The analysis of the data in a phenomenographic study is iterative, not too dissimilar from the process used in many other qualitative approaches. As part of the analysis, a number of categories representing different ways of understanding the phenomena are developed. Then, the relationships between the categories are identified. The assumption of a structural (often hierarchical) relationship between the categories is one of the core assumptions of phenomenography. The categories do not necessarily represent certain respondents, as a descriptive collection of such unique conceptions is considered less useful when it comes to guiding for example educational change, than the related categories that a phenomenographic analysis provides. Instead, the focus is on qualitative differences and critical variations in ways of understanding and the relationships between these ways.
The usefulness of a phenomenographic study
People can interpret the same events and situations in many different ways (even if we often feel that our own way is the only reasonable one). Phenomenography makes it possible to view variation in experience holistically, through the structural relationships between the categories. It can be used to enable and support change, or inform and influence practice. In other words, answering the dilemma stated at the top of this blog, clinical teachers will benefit from a better understanding of how students may conceptualize the phenomena they teach. Phenomenography can help bring to the surface and define different perspectives so that these can be compared, contrasted and scrutinized. A deep understanding of the possible differences in ways of conceptualizing something can help teachers support learning by building on this understanding. Phenomenography provides a way to investigate these differences to facilitate improved learning and understanding.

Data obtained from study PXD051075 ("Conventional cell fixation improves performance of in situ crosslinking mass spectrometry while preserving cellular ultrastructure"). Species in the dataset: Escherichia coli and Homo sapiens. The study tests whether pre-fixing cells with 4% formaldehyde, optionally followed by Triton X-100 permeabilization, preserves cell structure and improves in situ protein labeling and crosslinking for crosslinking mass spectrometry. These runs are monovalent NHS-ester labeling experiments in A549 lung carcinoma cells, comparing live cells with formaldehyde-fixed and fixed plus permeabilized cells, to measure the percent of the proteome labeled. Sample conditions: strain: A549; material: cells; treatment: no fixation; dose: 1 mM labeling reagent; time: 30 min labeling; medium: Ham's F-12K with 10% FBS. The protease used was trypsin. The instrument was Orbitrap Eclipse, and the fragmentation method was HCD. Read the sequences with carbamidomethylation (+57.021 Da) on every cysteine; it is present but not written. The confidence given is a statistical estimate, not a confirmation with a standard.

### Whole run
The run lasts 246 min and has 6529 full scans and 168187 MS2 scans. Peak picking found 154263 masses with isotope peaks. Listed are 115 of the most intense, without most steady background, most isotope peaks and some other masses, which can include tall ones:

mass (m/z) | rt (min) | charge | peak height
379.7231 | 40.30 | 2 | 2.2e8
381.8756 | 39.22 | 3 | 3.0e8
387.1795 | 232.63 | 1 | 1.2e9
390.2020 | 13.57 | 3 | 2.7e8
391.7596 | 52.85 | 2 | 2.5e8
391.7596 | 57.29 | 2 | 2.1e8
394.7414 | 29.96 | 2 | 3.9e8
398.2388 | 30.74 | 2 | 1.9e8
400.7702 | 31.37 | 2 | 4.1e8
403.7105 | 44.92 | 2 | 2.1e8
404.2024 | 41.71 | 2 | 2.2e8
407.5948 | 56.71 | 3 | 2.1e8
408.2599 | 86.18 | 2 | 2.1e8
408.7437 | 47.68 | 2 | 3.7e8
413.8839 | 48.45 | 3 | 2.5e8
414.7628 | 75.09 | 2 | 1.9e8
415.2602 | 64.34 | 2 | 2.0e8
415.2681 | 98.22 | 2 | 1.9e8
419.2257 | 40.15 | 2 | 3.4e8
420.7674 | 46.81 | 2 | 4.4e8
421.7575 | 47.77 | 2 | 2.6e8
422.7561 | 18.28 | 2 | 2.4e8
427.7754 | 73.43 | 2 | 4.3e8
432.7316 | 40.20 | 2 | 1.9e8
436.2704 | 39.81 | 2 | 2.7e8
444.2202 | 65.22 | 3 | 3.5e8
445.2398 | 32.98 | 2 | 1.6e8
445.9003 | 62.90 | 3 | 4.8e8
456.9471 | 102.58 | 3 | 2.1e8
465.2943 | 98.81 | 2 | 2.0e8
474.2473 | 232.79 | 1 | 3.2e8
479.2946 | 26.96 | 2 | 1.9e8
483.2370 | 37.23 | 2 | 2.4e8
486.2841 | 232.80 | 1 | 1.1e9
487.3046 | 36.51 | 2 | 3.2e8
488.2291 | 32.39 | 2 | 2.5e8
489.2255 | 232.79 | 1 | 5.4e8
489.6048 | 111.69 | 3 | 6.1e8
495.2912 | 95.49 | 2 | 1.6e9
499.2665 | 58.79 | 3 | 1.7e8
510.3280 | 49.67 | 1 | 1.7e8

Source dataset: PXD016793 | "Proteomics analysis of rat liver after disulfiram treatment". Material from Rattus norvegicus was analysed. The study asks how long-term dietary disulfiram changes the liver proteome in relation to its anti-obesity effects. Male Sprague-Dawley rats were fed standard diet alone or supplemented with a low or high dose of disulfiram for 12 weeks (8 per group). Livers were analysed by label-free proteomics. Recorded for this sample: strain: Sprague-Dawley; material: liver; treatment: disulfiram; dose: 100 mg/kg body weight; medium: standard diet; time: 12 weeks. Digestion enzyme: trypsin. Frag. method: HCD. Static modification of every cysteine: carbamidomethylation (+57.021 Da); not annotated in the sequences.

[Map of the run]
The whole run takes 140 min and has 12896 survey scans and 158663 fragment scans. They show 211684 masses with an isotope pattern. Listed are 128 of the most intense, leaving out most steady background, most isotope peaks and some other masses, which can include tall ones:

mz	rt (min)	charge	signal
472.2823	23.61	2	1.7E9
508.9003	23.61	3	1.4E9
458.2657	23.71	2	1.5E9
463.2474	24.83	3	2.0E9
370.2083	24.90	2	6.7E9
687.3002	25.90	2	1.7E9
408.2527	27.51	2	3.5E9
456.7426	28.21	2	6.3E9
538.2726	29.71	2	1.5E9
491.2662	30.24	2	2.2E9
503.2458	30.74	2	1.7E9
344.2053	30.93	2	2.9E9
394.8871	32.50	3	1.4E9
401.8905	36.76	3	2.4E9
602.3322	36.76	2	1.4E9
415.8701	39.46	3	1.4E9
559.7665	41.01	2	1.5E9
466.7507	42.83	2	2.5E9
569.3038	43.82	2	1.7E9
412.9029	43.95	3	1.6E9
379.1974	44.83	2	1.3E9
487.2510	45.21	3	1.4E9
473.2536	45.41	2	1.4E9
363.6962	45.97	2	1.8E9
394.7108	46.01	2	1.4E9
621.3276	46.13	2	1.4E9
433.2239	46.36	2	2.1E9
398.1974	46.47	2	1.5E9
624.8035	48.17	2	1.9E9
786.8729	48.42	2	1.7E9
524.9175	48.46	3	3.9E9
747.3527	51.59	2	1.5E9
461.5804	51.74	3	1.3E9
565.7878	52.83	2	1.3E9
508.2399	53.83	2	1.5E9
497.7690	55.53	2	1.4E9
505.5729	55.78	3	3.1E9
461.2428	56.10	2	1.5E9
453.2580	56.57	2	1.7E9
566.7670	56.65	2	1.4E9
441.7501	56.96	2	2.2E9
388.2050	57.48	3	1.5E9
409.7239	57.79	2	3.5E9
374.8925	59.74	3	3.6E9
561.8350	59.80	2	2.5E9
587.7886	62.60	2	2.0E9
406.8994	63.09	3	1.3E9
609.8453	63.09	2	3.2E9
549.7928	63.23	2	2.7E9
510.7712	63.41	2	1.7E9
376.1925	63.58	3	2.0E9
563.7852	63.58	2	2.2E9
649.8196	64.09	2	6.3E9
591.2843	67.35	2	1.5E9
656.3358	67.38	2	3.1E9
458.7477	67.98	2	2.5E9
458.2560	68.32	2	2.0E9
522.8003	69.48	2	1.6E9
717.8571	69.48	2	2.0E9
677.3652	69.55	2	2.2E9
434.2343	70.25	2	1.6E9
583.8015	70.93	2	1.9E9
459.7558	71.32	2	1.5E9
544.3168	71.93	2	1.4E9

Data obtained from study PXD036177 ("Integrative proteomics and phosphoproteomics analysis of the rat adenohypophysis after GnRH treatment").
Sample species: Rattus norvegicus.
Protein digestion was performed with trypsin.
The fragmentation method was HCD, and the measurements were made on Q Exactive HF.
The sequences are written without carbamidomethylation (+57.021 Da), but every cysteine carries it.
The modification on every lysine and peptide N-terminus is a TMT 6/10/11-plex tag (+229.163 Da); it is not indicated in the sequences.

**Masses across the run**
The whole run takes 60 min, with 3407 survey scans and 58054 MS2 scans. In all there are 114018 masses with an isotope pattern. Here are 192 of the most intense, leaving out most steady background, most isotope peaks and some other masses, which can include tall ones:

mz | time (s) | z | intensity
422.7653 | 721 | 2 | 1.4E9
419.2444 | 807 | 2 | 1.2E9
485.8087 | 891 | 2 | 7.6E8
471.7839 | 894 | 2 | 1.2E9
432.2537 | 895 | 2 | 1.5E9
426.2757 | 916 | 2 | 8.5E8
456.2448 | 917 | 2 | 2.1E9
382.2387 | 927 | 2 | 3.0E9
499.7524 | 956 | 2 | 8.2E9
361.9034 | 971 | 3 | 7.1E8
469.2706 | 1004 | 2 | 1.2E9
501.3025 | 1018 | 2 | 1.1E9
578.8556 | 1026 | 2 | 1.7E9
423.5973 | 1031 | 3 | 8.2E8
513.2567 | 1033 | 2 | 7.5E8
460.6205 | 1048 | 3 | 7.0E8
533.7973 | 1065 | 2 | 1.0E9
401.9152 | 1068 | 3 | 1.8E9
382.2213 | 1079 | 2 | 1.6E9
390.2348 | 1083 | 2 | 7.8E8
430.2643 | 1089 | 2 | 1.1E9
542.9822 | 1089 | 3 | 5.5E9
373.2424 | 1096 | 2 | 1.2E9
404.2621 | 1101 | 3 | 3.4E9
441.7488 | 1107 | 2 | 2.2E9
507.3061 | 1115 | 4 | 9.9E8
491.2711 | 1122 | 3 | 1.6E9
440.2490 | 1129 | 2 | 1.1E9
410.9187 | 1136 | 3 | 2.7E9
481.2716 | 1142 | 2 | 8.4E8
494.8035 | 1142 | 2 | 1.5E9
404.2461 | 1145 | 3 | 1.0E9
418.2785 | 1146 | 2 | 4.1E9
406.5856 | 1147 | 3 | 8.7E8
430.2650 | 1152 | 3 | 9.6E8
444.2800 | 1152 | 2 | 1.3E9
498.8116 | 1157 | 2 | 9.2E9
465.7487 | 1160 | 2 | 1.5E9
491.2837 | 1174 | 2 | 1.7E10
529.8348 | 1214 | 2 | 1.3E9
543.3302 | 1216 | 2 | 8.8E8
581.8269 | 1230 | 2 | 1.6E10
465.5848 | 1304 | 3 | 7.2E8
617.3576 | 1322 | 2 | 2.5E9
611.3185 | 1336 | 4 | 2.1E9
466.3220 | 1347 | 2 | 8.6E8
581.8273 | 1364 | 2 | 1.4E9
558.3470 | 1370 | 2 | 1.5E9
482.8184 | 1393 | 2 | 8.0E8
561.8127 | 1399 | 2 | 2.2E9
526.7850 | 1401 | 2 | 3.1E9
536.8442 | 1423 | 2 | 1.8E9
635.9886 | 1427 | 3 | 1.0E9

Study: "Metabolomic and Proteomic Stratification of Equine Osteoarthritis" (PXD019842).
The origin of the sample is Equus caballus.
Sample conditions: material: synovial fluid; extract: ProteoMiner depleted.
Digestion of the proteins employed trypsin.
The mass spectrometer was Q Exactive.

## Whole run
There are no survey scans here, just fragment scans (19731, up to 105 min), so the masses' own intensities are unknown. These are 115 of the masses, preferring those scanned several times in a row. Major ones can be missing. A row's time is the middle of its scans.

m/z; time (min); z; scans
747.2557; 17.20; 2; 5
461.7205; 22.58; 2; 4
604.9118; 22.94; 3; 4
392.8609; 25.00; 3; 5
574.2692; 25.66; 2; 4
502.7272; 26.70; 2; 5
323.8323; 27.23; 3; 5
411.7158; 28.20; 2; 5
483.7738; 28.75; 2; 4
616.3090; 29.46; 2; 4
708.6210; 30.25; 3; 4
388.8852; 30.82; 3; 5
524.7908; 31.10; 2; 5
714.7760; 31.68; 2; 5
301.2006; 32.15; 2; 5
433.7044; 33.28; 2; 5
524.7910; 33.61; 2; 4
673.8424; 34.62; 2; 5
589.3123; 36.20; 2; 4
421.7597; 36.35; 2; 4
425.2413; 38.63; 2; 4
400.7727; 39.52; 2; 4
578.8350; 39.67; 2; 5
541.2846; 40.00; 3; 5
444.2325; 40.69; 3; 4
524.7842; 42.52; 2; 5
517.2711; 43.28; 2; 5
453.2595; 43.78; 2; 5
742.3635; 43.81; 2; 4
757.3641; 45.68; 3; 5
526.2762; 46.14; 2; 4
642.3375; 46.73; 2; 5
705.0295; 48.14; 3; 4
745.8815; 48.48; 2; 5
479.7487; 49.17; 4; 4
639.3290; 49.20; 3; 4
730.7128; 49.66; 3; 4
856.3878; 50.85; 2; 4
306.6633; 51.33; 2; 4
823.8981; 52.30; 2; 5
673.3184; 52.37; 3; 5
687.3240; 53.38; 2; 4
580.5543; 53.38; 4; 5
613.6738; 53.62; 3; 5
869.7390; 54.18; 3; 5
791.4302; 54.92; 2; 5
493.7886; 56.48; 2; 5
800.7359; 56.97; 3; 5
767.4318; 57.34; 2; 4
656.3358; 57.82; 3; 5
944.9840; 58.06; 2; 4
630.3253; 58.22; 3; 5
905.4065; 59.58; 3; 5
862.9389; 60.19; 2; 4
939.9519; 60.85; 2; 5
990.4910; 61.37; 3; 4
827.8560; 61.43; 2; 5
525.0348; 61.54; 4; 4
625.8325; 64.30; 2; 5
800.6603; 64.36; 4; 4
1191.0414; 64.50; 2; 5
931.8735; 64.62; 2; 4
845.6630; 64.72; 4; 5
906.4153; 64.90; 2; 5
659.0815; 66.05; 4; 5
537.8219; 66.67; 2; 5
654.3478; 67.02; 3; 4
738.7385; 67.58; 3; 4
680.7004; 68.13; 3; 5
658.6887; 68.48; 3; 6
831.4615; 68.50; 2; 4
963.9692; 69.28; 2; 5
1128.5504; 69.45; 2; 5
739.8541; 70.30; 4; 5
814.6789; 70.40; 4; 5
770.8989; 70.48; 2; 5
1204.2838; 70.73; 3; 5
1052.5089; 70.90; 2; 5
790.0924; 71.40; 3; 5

We suggest that a phenomenographic approach can be used to explore a number of medical education research issues, as well as more solidly linking research with educational development and change.
Recognizing the different ways in which a phenomenon is understood by different groups or within a group (of eg. clinicians, patients or teachers) can have an important impact on for example patient communication and education, inter-professional collaboration, clinical practice, theory and health care education.
Marton F. Phenomenography-a research approach to investigating different understandings of reality. Journal of Thought. 1986;21(3):28-49.
This is one of the first texts where phenomenography is described.
Marton F, Booth S. Learning and awareness. New York: Erlbaum; 1998.
This book describes phenomenography in depth.
Stenfors-Hayes, T., Hult, H. and Dahlgren, M. A. (2013), A phenomenographic approach to research in medical education. Medical Education, 47: 261–270.
In this paper, examples are provided on current studies using a phenomenographic approach, the paper also includes further details on how to conduct a study using the approach.